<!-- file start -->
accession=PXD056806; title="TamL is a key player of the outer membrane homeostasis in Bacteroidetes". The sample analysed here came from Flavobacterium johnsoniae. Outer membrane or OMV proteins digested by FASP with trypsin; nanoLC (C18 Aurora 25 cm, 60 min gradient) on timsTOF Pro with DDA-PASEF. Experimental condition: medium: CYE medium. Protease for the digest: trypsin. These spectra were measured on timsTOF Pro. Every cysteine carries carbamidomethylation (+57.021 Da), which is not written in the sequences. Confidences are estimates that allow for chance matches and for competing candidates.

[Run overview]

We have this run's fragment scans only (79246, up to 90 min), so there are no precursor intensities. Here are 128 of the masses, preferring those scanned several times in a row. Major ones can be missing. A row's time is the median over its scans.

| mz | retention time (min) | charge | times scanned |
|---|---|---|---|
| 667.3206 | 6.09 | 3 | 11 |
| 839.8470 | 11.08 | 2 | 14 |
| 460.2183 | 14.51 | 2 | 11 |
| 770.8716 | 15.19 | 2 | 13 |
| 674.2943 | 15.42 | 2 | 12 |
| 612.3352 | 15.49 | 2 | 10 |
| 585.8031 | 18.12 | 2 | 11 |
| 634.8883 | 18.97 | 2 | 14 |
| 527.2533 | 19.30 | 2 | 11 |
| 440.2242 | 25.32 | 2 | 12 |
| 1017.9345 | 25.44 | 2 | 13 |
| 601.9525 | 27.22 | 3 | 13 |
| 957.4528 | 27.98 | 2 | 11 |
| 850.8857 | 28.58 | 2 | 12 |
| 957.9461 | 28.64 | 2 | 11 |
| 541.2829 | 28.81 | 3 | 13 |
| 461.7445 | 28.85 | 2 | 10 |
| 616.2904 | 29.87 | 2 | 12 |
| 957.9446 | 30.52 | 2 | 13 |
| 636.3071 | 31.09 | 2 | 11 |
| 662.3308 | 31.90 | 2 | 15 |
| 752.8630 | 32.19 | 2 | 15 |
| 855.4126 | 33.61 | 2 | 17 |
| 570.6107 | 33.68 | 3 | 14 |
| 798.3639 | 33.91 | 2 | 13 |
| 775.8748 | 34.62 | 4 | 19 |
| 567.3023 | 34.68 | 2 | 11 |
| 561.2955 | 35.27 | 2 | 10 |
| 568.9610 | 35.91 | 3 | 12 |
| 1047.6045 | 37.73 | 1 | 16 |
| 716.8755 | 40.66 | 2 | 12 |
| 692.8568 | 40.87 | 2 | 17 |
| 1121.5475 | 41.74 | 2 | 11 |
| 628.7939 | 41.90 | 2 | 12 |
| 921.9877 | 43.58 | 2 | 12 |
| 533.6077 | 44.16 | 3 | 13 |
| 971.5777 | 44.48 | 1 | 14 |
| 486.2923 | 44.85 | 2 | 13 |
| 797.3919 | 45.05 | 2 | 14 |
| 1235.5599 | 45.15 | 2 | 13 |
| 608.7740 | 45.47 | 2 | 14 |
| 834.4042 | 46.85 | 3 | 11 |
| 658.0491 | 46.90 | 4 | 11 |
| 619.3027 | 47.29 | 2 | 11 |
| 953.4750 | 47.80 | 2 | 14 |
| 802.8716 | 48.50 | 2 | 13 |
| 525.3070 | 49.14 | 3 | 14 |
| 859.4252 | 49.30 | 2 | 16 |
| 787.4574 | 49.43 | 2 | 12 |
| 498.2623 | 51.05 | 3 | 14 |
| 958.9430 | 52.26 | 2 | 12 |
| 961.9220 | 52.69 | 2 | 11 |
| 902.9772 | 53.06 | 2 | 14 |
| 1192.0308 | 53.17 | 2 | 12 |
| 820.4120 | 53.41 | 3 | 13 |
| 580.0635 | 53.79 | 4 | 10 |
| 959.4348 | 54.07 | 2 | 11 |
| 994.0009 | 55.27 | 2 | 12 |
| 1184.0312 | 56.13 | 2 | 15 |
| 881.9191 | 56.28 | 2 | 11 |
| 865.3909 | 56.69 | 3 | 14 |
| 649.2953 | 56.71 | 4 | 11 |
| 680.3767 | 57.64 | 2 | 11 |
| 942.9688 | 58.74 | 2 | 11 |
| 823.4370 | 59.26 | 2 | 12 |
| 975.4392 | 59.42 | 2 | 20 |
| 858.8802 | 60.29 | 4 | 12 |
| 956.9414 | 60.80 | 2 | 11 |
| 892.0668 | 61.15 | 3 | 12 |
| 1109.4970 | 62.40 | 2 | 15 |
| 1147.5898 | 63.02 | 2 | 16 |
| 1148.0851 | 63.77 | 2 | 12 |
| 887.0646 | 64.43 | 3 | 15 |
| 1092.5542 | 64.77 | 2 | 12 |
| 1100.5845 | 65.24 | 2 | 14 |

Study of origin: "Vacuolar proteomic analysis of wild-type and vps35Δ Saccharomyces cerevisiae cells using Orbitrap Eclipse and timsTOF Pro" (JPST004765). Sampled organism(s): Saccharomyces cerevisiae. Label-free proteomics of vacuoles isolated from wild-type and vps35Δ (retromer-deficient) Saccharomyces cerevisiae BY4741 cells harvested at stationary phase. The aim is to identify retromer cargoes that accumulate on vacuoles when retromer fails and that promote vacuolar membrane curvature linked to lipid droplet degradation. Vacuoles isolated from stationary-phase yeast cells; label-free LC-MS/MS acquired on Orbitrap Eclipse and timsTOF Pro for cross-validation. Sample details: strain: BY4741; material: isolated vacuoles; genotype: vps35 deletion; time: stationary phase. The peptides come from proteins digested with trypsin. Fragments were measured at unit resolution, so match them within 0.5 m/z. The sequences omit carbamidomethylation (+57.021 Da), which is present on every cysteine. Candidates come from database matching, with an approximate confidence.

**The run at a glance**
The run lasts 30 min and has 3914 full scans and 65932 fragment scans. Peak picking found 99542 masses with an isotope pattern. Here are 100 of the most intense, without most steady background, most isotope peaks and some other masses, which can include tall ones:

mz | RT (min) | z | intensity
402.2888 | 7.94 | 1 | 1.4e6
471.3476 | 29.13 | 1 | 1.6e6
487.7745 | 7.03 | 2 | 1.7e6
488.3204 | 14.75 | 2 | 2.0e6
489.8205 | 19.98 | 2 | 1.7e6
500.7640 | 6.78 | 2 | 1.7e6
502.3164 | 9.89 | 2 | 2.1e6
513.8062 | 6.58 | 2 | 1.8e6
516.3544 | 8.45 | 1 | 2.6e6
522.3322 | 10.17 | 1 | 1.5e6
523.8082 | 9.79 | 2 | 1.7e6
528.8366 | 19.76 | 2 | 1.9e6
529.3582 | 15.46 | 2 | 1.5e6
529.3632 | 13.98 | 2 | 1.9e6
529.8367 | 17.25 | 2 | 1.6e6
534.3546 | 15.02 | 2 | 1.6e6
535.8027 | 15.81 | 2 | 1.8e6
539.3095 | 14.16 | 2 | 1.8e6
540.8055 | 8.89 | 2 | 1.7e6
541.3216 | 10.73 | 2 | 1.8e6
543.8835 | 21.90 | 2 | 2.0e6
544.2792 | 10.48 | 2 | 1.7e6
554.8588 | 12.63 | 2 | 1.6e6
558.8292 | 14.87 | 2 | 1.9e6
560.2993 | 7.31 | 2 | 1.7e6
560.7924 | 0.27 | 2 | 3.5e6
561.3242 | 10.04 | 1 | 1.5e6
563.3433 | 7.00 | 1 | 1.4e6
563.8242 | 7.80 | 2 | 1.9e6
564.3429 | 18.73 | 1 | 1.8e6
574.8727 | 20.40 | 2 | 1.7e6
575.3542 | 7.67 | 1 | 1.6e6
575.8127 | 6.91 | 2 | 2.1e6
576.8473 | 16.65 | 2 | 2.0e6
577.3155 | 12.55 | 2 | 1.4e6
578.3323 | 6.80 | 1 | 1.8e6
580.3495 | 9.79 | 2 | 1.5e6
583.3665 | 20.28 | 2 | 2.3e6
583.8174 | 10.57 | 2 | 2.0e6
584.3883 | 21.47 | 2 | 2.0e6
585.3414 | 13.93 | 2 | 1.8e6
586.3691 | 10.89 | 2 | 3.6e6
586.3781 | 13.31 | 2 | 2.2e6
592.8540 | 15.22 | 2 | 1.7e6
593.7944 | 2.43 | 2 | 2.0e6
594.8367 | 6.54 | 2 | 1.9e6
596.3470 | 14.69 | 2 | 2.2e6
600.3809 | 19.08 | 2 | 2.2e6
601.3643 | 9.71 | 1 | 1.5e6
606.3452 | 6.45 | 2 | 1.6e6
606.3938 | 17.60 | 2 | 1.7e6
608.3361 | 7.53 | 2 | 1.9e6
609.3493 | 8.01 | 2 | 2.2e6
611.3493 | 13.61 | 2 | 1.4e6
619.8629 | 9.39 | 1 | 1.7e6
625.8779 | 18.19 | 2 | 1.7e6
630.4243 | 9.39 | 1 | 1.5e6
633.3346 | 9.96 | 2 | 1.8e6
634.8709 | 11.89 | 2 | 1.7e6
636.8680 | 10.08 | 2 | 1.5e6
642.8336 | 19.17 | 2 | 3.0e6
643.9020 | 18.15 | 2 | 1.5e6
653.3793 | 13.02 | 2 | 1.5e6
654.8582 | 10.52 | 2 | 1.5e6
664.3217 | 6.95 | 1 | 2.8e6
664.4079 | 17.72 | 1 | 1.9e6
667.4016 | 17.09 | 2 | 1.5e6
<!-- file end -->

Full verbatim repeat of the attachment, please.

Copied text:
accession=PXD056806; title="TamL is a key player of the outer membrane homeostasis in Bacteroidetes". The sample analysed here came from Flavobacterium johnsoniae. Outer membrane or OMV proteins digested by FASP with trypsin; nanoLC (C18 Aurora 25 cm, 60 min gradient) on timsTOF Pro with DDA-PASEF. Experimental condition: medium: CYE medium. Protease for the digest: trypsin. These spectra were measured on timsTOF Pro. Every cysteine carries carbamidomethylation (+57.021 Da), which is not written in the sequences. Confidences are estimates that allow for chance matches and for competing candidates.

[Run overview]

We have this run's fragment scans only (79246, up to 90 min), so there are no precursor intensities. Here are 128 of the masses, preferring those scanned several times in a row. Major ones can be missing. A row's time is the median over its scans.

| mz | retention time (min) | charge | times scanned |
|---|---|---|---|
| 667.3206 | 6.09 | 3 | 11 |
| 839.8470 | 11.08 | 2 | 14 |
| 460.2183 | 14.51 | 2 | 11 |
| 770.8716 | 15.19 | 2 | 13 |
| 674.2943 | 15.42 | 2 | 12 |
| 612.3352 | 15.49 | 2 | 10 |
| 585.8031 | 18.12 | 2 | 11 |
| 634.8883 | 18.97 | 2 | 14 |
| 527.2533 | 19.30 | 2 | 11 |
| 440.2242 | 25.32 | 2 | 12 |
| 1017.9345 | 25.44 | 2 | 13 |
| 601.9525 | 27.22 | 3 | 13 |
| 957.4528 | 27.98 | 2 | 11 |
| 850.8857 | 28.58 | 2 | 12 |
| 957.9461 | 28.64 | 2 | 11 |
| 541.2829 | 28.81 | 3 | 13 |
| 461.7445 | 28.85 | 2 | 10 |
| 616.2904 | 29.87 | 2 | 12 |
| 957.9446 | 30.52 | 2 | 13 |
| 636.3071 | 31.09 | 2 | 11 |
| 662.3308 | 31.90 | 2 | 15 |
| 752.8630 | 32.19 | 2 | 15 |
| 855.4126 | 33.61 | 2 | 17 |
| 570.6107 | 33.68 | 3 | 14 |
| 798.3639 | 33.91 | 2 | 13 |
| 775.8748 | 34.62 | 4 | 19 |
| 567.3023 | 34.68 | 2 | 11 |
| 561.2955 | 35.27 | 2 | 10 |
| 568.9610 | 35.91 | 3 | 12 |
| 1047.6045 | 37.73 | 1 | 16 |
| 716.8755 | 40.66 | 2 | 12 |
| 692.8568 | 40.87 | 2 | 17 |
| 1121.5475 | 41.74 | 2 | 11 |
| 628.7939 | 41.90 | 2 | 12 |
| 921.9877 | 43.58 | 2 | 12 |
| 533.6077 | 44.16 | 3 | 13 |
| 971.5777 | 44.48 | 1 | 14 |
| 486.2923 | 44.85 | 2 | 13 |
| 797.3919 | 45.05 | 2 | 14 |
| 1235.5599 | 45.15 | 2 | 13 |
| 608.7740 | 45.47 | 2 | 14 |
| 834.4042 | 46.85 | 3 | 11 |
| 658.0491 | 46.90 | 4 | 11 |
| 619.3027 | 47.29 | 2 | 11 |
| 953.4750 | 47.80 | 2 | 14 |
| 802.8716 | 48.50 | 2 | 13 |
| 525.3070 | 49.14 | 3 | 14 |
| 859.4252 | 49.30 | 2 | 16 |
| 787.4574 | 49.43 | 2 | 12 |
| 498.2623 | 51.05 | 3 | 14 |
| 958.9430 | 52.26 | 2 | 12 |
| 961.9220 | 52.69 | 2 | 11 |
| 902.9772 | 53.06 | 2 | 14 |
| 1192.0308 | 53.17 | 2 | 12 |
| 820.4120 | 53.41 | 3 | 13 |
| 580.0635 | 53.79 | 4 | 10 |
| 959.4348 | 54.07 | 2 | 11 |
| 994.0009 | 55.27 | 2 | 12 |
| 1184.0312 | 56.13 | 2 | 15 |
| 881.9191 | 56.28 | 2 | 11 |
| 865.3909 | 56.69 | 3 | 14 |
| 649.2953 | 56.71 | 4 | 11 |
| 680.3767 | 57.64 | 2 | 11 |
| 942.9688 | 58.74 | 2 | 11 |
| 823.4370 | 59.26 | 2 | 12 |
| 975.4392 | 59.42 | 2 | 20 |
| 858.8802 | 60.29 | 4 | 12 |
| 956.9414 | 60.80 | 2 | 11 |
| 892.0668 | 61.15 | 3 | 12 |
| 1109.4970 | 62.40 | 2 | 15 |
| 1147.5898 | 63.02 | 2 | 16 |
| 1148.0851 | 63.77 | 2 | 12 |
| 887.0646 | 64.43 | 3 | 15 |
| 1092.5542 | 64.77 | 2 | 12 |
| 1100.5845 | 65.24 | 2 | 14 |

Study of origin: "Vacuolar proteomic analysis of wild-type and vps35Δ Saccharomyces cerevisiae cells using Orbitrap Eclipse and timsTOF Pro" (JPST004765). Sampled organism(s): Saccharomyces cerevisiae. Label-free proteomics of vacuoles isolated from wild-type and vps35Δ (retromer-deficient) Saccharomyces cerevisiae BY4741 cells harvested at stationary phase. The aim is to identify retromer cargoes that accumulate on vacuoles when retromer fails and that promote vacuolar membrane curvature linked to lipid droplet degradation. Vacuoles isolated from stationary-phase yeast cells; label-free LC-MS/MS acquired on Orbitrap Eclipse and timsTOF Pro for cross-validation. Sample details: strain: BY4741; material: isolated vacuoles; genotype: vps35 deletion; time: stationary phase. The peptides come from proteins digested with trypsin. Fragments were measured at unit resolution, so match them within 0.5 m/z. The sequences omit carbamidomethylation (+57.021 Da), which is present on every cysteine. Candidates come from database matching, with an approximate confidence.

**The run at a glance**
The run lasts 30 min and has 3914 full scans and 65932 fragment scans. Peak picking found 99542 masses with an isotope pattern. Here are 100 of the most intense, without most steady background, most isotope peaks and some other masses, which can include tall ones:

mz | RT (min) | z | intensity
402.2888 | 7.94 | 1 | 1.4e6
471.3476 | 29.13 | 1 | 1.6e6
487.7745 | 7.03 | 2 | 1.7e6
488.3204 | 14.75 | 2 | 2.0e6
489.8205 | 19.98 | 2 | 1.7e6
500.7640 | 6.78 | 2 | 1.7e6
502.3164 | 9.89 | 2 | 2.1e6
513.8062 | 6.58 | 2 | 1.8e6
516.3544 | 8.45 | 1 | 2.6e6
522.3322 | 10.17 | 1 | 1.5e6
523.8082 | 9.79 | 2 | 1.7e6
528.8366 | 19.76 | 2 | 1.9e6
529.3582 | 15.46 | 2 | 1.5e6
529.3632 | 13.98 | 2 | 1.9e6
529.8367 | 17.25 | 2 | 1.6e6
534.3546 | 15.02 | 2 | 1.6e6
535.8027 | 15.81 | 2 | 1.8e6
539.3095 | 14.16 | 2 | 1.8e6
540.8055 | 8.89 | 2 | 1.7e6
541.3216 | 10.73 | 2 | 1.8e6
543.8835 | 21.90 | 2 | 2.0e6
544.2792 | 10.48 | 2 | 1.7e6
554.8588 | 12.63 | 2 | 1.6e6
558.8292 | 14.87 | 2 | 1.9e6
560.2993 | 7.31 | 2 | 1.7e6
560.7924 | 0.27 | 2 | 3.5e6
561.3242 | 10.04 | 1 | 1.5e6
563.3433 | 7.00 | 1 | 1.4e6
563.8242 | 7.80 | 2 | 1.9e6
564.3429 | 18.73 | 1 | 1.8e6
574.8727 | 20.40 | 2 | 1.7e6
575.3542 | 7.67 | 1 | 1.6e6
575.8127 | 6.91 | 2 | 2.1e6
576.8473 | 16.65 | 2 | 2.0e6
577.3155 | 12.55 | 2 | 1.4e6
578.3323 | 6.80 | 1 | 1.8e6
580.3495 | 9.79 | 2 | 1.5e6
583.3665 | 20.28 | 2 | 2.3e6
583.8174 | 10.57 | 2 | 2.0e6
584.3883 | 21.47 | 2 | 2.0e6
585.3414 | 13.93 | 2 | 1.8e6
586.3691 | 10.89 | 2 | 3.6e6
586.3781 | 13.31 | 2 | 2.2e6
592.8540 | 15.22 | 2 | 1.7e6
593.7944 | 2.43 | 2 | 2.0e6
594.8367 | 6.54 | 2 | 1.9e6
596.3470 | 14.69 | 2 | 2.2e6
600.3809 | 19.08 | 2 | 2.2e6
601.3643 | 9.71 | 1 | 1.5e6
606.3452 | 6.45 | 2 | 1.6e6
606.3938 | 17.60 | 2 | 1.7e6
608.3361 | 7.53 | 2 | 1.9e6
609.3493 | 8.01 | 2 | 2.2e6
611.3493 | 13.61 | 2 | 1.4e6
619.8629 | 9.39 | 1 | 1.7e6
625.8779 | 18.19 | 2 | 1.7e6
630.4243 | 9.39 | 1 | 1.5e6
633.3346 | 9.96 | 2 | 1.8e6
634.8709 | 11.89 | 2 | 1.7e6
636.8680 | 10.08 | 2 | 1.5e6
642.8336 | 19.17 | 2 | 3.0e6
643.9020 | 18.15 | 2 | 1.5e6
653.3793 | 13.02 | 2 | 1.5e6
654.8582 | 10.52 | 2 | 1.5e6
664.3217 | 6.95 | 1 | 2.8e6
664.4079 | 17.72 | 1 | 1.9e6
667.4016 | 17.09 | 2 | 1.5e6